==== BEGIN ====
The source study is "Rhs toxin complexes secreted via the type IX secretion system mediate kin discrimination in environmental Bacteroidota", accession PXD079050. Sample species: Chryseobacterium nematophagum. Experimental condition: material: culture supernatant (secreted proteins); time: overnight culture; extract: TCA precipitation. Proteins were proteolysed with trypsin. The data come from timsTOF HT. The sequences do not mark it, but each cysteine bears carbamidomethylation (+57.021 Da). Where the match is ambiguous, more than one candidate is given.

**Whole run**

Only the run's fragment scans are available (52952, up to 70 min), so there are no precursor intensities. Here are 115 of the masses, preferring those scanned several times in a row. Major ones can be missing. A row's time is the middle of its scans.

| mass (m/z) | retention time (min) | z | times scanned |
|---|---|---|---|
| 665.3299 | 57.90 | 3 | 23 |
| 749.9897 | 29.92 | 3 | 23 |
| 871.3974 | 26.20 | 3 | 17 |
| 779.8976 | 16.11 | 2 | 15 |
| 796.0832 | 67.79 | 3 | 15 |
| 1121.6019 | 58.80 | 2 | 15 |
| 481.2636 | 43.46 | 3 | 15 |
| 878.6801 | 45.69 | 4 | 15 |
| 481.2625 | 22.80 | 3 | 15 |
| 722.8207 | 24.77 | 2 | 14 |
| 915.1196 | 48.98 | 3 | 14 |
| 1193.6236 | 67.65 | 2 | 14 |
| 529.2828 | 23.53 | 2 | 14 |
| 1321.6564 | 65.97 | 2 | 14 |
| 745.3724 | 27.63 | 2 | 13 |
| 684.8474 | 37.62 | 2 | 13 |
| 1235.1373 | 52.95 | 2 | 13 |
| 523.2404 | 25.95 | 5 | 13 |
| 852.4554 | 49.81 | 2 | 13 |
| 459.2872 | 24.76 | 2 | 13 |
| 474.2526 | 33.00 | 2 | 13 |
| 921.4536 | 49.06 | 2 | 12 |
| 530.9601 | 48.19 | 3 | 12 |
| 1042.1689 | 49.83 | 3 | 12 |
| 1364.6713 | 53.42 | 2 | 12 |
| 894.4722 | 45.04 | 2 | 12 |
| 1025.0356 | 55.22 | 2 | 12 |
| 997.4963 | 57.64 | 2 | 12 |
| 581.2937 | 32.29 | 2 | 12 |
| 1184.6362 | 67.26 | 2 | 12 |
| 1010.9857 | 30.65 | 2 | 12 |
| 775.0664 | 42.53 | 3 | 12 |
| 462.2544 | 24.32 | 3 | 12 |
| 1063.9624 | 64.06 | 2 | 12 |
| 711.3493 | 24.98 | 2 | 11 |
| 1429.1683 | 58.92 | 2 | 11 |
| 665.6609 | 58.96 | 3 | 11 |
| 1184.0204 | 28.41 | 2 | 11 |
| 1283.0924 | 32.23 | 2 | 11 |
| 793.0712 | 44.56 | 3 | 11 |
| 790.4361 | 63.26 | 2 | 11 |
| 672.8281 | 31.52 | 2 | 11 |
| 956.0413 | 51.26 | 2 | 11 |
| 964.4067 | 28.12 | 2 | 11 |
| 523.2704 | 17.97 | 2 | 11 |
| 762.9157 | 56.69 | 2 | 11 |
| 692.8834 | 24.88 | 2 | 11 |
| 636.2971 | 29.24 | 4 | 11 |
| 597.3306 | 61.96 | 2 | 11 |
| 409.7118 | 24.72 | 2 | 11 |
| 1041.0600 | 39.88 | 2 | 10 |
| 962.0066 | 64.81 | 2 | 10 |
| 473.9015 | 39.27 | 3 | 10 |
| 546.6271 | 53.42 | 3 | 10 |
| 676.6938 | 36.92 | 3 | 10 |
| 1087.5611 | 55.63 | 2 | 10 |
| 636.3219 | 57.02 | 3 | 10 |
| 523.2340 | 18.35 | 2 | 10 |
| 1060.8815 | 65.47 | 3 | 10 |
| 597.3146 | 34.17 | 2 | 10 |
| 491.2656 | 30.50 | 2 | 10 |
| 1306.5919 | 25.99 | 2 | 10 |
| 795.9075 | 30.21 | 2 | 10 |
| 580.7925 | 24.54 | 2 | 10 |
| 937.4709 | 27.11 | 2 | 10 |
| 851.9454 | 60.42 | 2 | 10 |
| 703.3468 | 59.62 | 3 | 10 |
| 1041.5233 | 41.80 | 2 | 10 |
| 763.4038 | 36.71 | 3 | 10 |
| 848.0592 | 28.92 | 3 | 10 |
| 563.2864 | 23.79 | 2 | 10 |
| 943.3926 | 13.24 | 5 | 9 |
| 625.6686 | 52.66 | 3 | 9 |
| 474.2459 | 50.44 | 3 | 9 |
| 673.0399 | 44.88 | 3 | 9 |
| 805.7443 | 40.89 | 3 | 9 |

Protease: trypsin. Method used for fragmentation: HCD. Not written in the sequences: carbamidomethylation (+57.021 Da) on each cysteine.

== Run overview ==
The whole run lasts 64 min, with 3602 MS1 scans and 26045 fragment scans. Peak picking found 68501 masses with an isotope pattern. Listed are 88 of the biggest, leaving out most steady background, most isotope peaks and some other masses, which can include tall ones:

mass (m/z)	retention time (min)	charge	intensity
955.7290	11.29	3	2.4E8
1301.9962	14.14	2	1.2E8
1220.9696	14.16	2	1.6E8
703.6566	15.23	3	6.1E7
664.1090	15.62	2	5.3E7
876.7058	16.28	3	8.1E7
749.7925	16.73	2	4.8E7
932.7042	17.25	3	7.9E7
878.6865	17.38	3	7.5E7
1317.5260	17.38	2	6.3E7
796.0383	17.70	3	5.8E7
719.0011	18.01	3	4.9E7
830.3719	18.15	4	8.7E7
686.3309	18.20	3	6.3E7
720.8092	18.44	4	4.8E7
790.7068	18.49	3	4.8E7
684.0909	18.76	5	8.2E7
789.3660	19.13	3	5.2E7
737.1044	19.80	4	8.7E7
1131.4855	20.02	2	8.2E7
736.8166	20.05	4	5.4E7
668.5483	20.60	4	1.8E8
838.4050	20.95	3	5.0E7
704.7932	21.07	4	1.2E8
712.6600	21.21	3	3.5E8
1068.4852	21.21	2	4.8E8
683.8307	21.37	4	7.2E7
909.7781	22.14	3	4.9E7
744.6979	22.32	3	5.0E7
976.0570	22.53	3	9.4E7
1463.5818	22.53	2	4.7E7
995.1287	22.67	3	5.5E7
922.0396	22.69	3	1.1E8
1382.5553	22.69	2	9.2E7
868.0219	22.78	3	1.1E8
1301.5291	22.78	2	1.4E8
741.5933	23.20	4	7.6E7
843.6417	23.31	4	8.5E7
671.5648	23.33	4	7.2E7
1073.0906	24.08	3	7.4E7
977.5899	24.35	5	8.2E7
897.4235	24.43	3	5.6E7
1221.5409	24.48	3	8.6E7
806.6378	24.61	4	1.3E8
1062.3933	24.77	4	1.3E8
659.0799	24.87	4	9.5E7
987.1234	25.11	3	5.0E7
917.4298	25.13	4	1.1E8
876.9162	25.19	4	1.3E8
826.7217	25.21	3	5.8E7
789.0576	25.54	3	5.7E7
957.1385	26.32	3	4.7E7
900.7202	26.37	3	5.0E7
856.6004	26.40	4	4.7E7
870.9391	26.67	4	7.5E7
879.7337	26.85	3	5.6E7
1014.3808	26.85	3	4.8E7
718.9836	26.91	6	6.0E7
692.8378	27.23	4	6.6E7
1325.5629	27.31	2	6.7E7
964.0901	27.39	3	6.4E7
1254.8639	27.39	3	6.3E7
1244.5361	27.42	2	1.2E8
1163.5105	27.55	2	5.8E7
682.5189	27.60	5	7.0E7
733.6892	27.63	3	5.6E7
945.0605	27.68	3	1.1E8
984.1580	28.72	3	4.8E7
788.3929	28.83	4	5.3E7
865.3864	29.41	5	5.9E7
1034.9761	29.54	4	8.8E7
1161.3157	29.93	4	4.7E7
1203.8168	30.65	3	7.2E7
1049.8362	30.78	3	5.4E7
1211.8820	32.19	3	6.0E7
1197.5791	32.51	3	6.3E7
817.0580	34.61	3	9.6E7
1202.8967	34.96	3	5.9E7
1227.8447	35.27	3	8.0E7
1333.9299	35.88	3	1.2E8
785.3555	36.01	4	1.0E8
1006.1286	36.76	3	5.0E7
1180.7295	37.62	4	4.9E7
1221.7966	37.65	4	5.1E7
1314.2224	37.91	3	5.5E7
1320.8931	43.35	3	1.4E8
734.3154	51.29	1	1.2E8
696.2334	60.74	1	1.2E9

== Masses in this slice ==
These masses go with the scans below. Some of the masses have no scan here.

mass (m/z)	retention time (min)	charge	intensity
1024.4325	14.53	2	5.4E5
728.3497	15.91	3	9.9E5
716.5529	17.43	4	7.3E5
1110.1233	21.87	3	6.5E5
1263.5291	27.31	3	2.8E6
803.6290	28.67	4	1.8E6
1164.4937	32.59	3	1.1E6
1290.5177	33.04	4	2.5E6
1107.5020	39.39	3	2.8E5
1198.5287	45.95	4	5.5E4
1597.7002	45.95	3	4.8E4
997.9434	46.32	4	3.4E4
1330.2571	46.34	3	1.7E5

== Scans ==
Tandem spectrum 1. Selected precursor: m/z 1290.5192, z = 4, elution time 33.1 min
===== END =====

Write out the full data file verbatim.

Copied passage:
The source study is "Rhs toxin complexes secreted via the type IX secretion system mediate kin discrimination in environmental Bacteroidota", accession PXD079050. Sample species: Chryseobacterium nematophagum. Experimental condition: material: culture supernatant (secreted proteins); time: overnight culture; extract: TCA precipitation. Proteins were proteolysed with trypsin. The data come from timsTOF HT. The sequences do not mark it, but each cysteine bears carbamidomethylation (+57.021 Da). Where the match is ambiguous, more than one candidate is given.

**Whole run**

Only the run's fragment scans are available (52952, up to 70 min), so there are no precursor intensities. Here are 115 of the masses, preferring those scanned several times in a row. Major ones can be missing. A row's time is the middle of its scans.

| mass (m/z) | retention time (min) | z | times scanned |
|---|---|---|---|
| 665.3299 | 57.90 | 3 | 23 |
| 749.9897 | 29.92 | 3 | 23 |
| 871.3974 | 26.20 | 3 | 17 |
| 779.8976 | 16.11 | 2 | 15 |
| 796.0832 | 67.79 | 3 | 15 |
| 1121.6019 | 58.80 | 2 | 15 |
| 481.2636 | 43.46 | 3 | 15 |
| 878.6801 | 45.69 | 4 | 15 |
| 481.2625 | 22.80 | 3 | 15 |
| 722.8207 | 24.77 | 2 | 14 |
| 915.1196 | 48.98 | 3 | 14 |
| 1193.6236 | 67.65 | 2 | 14 |
| 529.2828 | 23.53 | 2 | 14 |
| 1321.6564 | 65.97 | 2 | 14 |
| 745.3724 | 27.63 | 2 | 13 |
| 684.8474 | 37.62 | 2 | 13 |
| 1235.1373 | 52.95 | 2 | 13 |
| 523.2404 | 25.95 | 5 | 13 |
| 852.4554 | 49.81 | 2 | 13 |
| 459.2872 | 24.76 | 2 | 13 |
| 474.2526 | 33.00 | 2 | 13 |
| 921.4536 | 49.06 | 2 | 12 |
| 530.9601 | 48.19 | 3 | 12 |
| 1042.1689 | 49.83 | 3 | 12 |
| 1364.6713 | 53.42 | 2 | 12 |
| 894.4722 | 45.04 | 2 | 12 |
| 1025.0356 | 55.22 | 2 | 12 |
| 997.4963 | 57.64 | 2 | 12 |
| 581.2937 | 32.29 | 2 | 12 |
| 1184.6362 | 67.26 | 2 | 12 |
| 1010.9857 | 30.65 | 2 | 12 |
| 775.0664 | 42.53 | 3 | 12 |
| 462.2544 | 24.32 | 3 | 12 |
| 1063.9624 | 64.06 | 2 | 12 |
| 711.3493 | 24.98 | 2 | 11 |
| 1429.1683 | 58.92 | 2 | 11 |
| 665.6609 | 58.96 | 3 | 11 |
| 1184.0204 | 28.41 | 2 | 11 |
| 1283.0924 | 32.23 | 2 | 11 |
| 793.0712 | 44.56 | 3 | 11 |
| 790.4361 | 63.26 | 2 | 11 |
| 672.8281 | 31.52 | 2 | 11 |
| 956.0413 | 51.26 | 2 | 11 |
| 964.4067 | 28.12 | 2 | 11 |
| 523.2704 | 17.97 | 2 | 11 |
| 762.9157 | 56.69 | 2 | 11 |
| 692.8834 | 24.88 | 2 | 11 |
| 636.2971 | 29.24 | 4 | 11 |
| 597.3306 | 61.96 | 2 | 11 |
| 409.7118 | 24.72 | 2 | 11 |
| 1041.0600 | 39.88 | 2 | 10 |
| 962.0066 | 64.81 | 2 | 10 |
| 473.9015 | 39.27 | 3 | 10 |
| 546.6271 | 53.42 | 3 | 10 |
| 676.6938 | 36.92 | 3 | 10 |
| 1087.5611 | 55.63 | 2 | 10 |
| 636.3219 | 57.02 | 3 | 10 |
| 523.2340 | 18.35 | 2 | 10 |
| 1060.8815 | 65.47 | 3 | 10 |
| 597.3146 | 34.17 | 2 | 10 |
| 491.2656 | 30.50 | 2 | 10 |
| 1306.5919 | 25.99 | 2 | 10 |
| 795.9075 | 30.21 | 2 | 10 |
| 580.7925 | 24.54 | 2 | 10 |
| 937.4709 | 27.11 | 2 | 10 |
| 851.9454 | 60.42 | 2 | 10 |
| 703.3468 | 59.62 | 3 | 10 |
| 1041.5233 | 41.80 | 2 | 10 |
| 763.4038 | 36.71 | 3 | 10 |
| 848.0592 | 28.92 | 3 | 10 |
| 563.2864 | 23.79 | 2 | 10 |
| 943.3926 | 13.24 | 5 | 9 |
| 625.6686 | 52.66 | 3 | 9 |
| 474.2459 | 50.44 | 3 | 9 |
| 673.0399 | 44.88 | 3 | 9 |
| 805.7443 | 40.89 | 3 | 9 |

Protease: trypsin. Method used for fragmentation: HCD. Not written in the sequences: carbamidomethylation (+57.021 Da) on each cysteine.

== Run overview ==
The whole run lasts 64 min, with 3602 MS1 scans and 26045 fragment scans. Peak picking found 68501 masses with an isotope pattern. Listed are 88 of the biggest, leaving out most steady background, most isotope peaks and some other masses, which can include tall ones:

mass (m/z)	retention time (min)	charge	intensity
955.7290	11.29	3	2.4E8
1301.9962	14.14	2	1.2E8
1220.9696	14.16	2	1.6E8
703.6566	15.23	3	6.1E7
664.1090	15.62	2	5.3E7
876.7058	16.28	3	8.1E7
749.7925	16.73	2	4.8E7
932.7042	17.25	3	7.9E7
878.6865	17.38	3	7.5E7
1317.5260	17.38	2	6.3E7
796.0383	17.70	3	5.8E7
719.0011	18.01	3	4.9E7
830.3719	18.15	4	8.7E7
686.3309	18.20	3	6.3E7
720.8092	18.44	4	4.8E7
790.7068	18.49	3	4.8E7
684.0909	18.76	5	8.2E7
789.3660	19.13	3	5.2E7
737.1044	19.80	4	8.7E7
1131.4855	20.02	2	8.2E7
736.8166	20.05	4	5.4E7
668.5483	20.60	4	1.8E8
838.4050	20.95	3	5.0E7
704.7932	21.07	4	1.2E8
712.6600	21.21	3	3.5E8
1068.4852	21.21	2	4.8E8
683.8307	21.37	4	7.2E7
909.7781	22.14	3	4.9E7
744.6979	22.32	3	5.0E7
976.0570	22.53	3	9.4E7
1463.5818	22.53	2	4.7E7
995.1287	22.67	3	5.5E7
922.0396	22.69	3	1.1E8
1382.5553	22.69	2	9.2E7
868.0219	22.78	3	1.1E8
1301.5291	22.78	2	1.4E8
741.5933	23.20	4	7.6E7
843.6417	23.31	4	8.5E7
671.5648	23.33	4	7.2E7
1073.0906	24.08	3	7.4E7
977.5899	24.35	5	8.2E7
897.4235	24.43	3	5.6E7
1221.5409	24.48	3	8.6E7
806.6378	24.61	4	1.3E8
1062.3933	24.77	4	1.3E8
659.0799	24.87	4	9.5E7
987.1234	25.11	3	5.0E7
917.4298	25.13	4	1.1E8
876.9162	25.19	4	1.3E8
826.7217	25.21	3	5.8E7
789.0576	25.54	3	5.7E7
957.1385	26.32	3	4.7E7
900.7202	26.37	3	5.0E7
856.6004	26.40	4	4.7E7
870.9391	26.67	4	7.5E7
879.7337	26.85	3	5.6E7
1014.3808	26.85	3	4.8E7
718.9836	26.91	6	6.0E7
692.8378	27.23	4	6.6E7
1325.5629	27.31	2	6.7E7
964.0901	27.39	3	6.4E7
1254.8639	27.39	3	6.3E7
1244.5361	27.42	2	1.2E8
1163.5105	27.55	2	5.8E7
682.5189	27.60	5	7.0E7
733.6892	27.63	3	5.6E7
945.0605	27.68	3	1.1E8
984.1580	28.72	3	4.8E7
788.3929	28.83	4	5.3E7
865.3864	29.41	5	5.9E7
1034.9761	29.54	4	8.8E7
1161.3157	29.93	4	4.7E7
1203.8168	30.65	3	7.2E7
1049.8362	30.78	3	5.4E7
1211.8820	32.19	3	6.0E7
1197.5791	32.51	3	6.3E7
817.0580	34.61	3	9.6E7
1202.8967	34.96	3	5.9E7
1227.8447	35.27	3	8.0E7
1333.9299	35.88	3	1.2E8
785.3555	36.01	4	1.0E8
1006.1286	36.76	3	5.0E7
1180.7295	37.62	4	4.9E7
1221.7966	37.65	4	5.1E7
1314.2224	37.91	3	5.5E7
1320.8931	43.35	3	1.4E8
734.3154	51.29	1	1.2E8
696.2334	60.74	1	1.2E9

== Masses in this slice ==
These masses go with the scans below. Some of the masses have no scan here.

mass (m/z)	retention time (min)	charge	intensity
1024.4325	14.53	2	5.4E5
728.3497	15.91	3	9.9E5
716.5529	17.43	4	7.3E5
1110.1233	21.87	3	6.5E5
1263.5291	27.31	3	2.8E6
803.6290	28.67	4	1.8E6
1164.4937	32.59	3	1.1E6
1290.5177	33.04	4	2.5E6
1107.5020	39.39	3	2.8E5
1198.5287	45.95	4	5.5E4
1597.7002	45.95	3	4.8E4
997.9434	46.32	4	3.4E4
1330.2571	46.34	3	1.7E5

== Scans ==
Tandem spectrum 1. Selected precursor: m/z 1290.5192, z = 4, elution time 33.1 min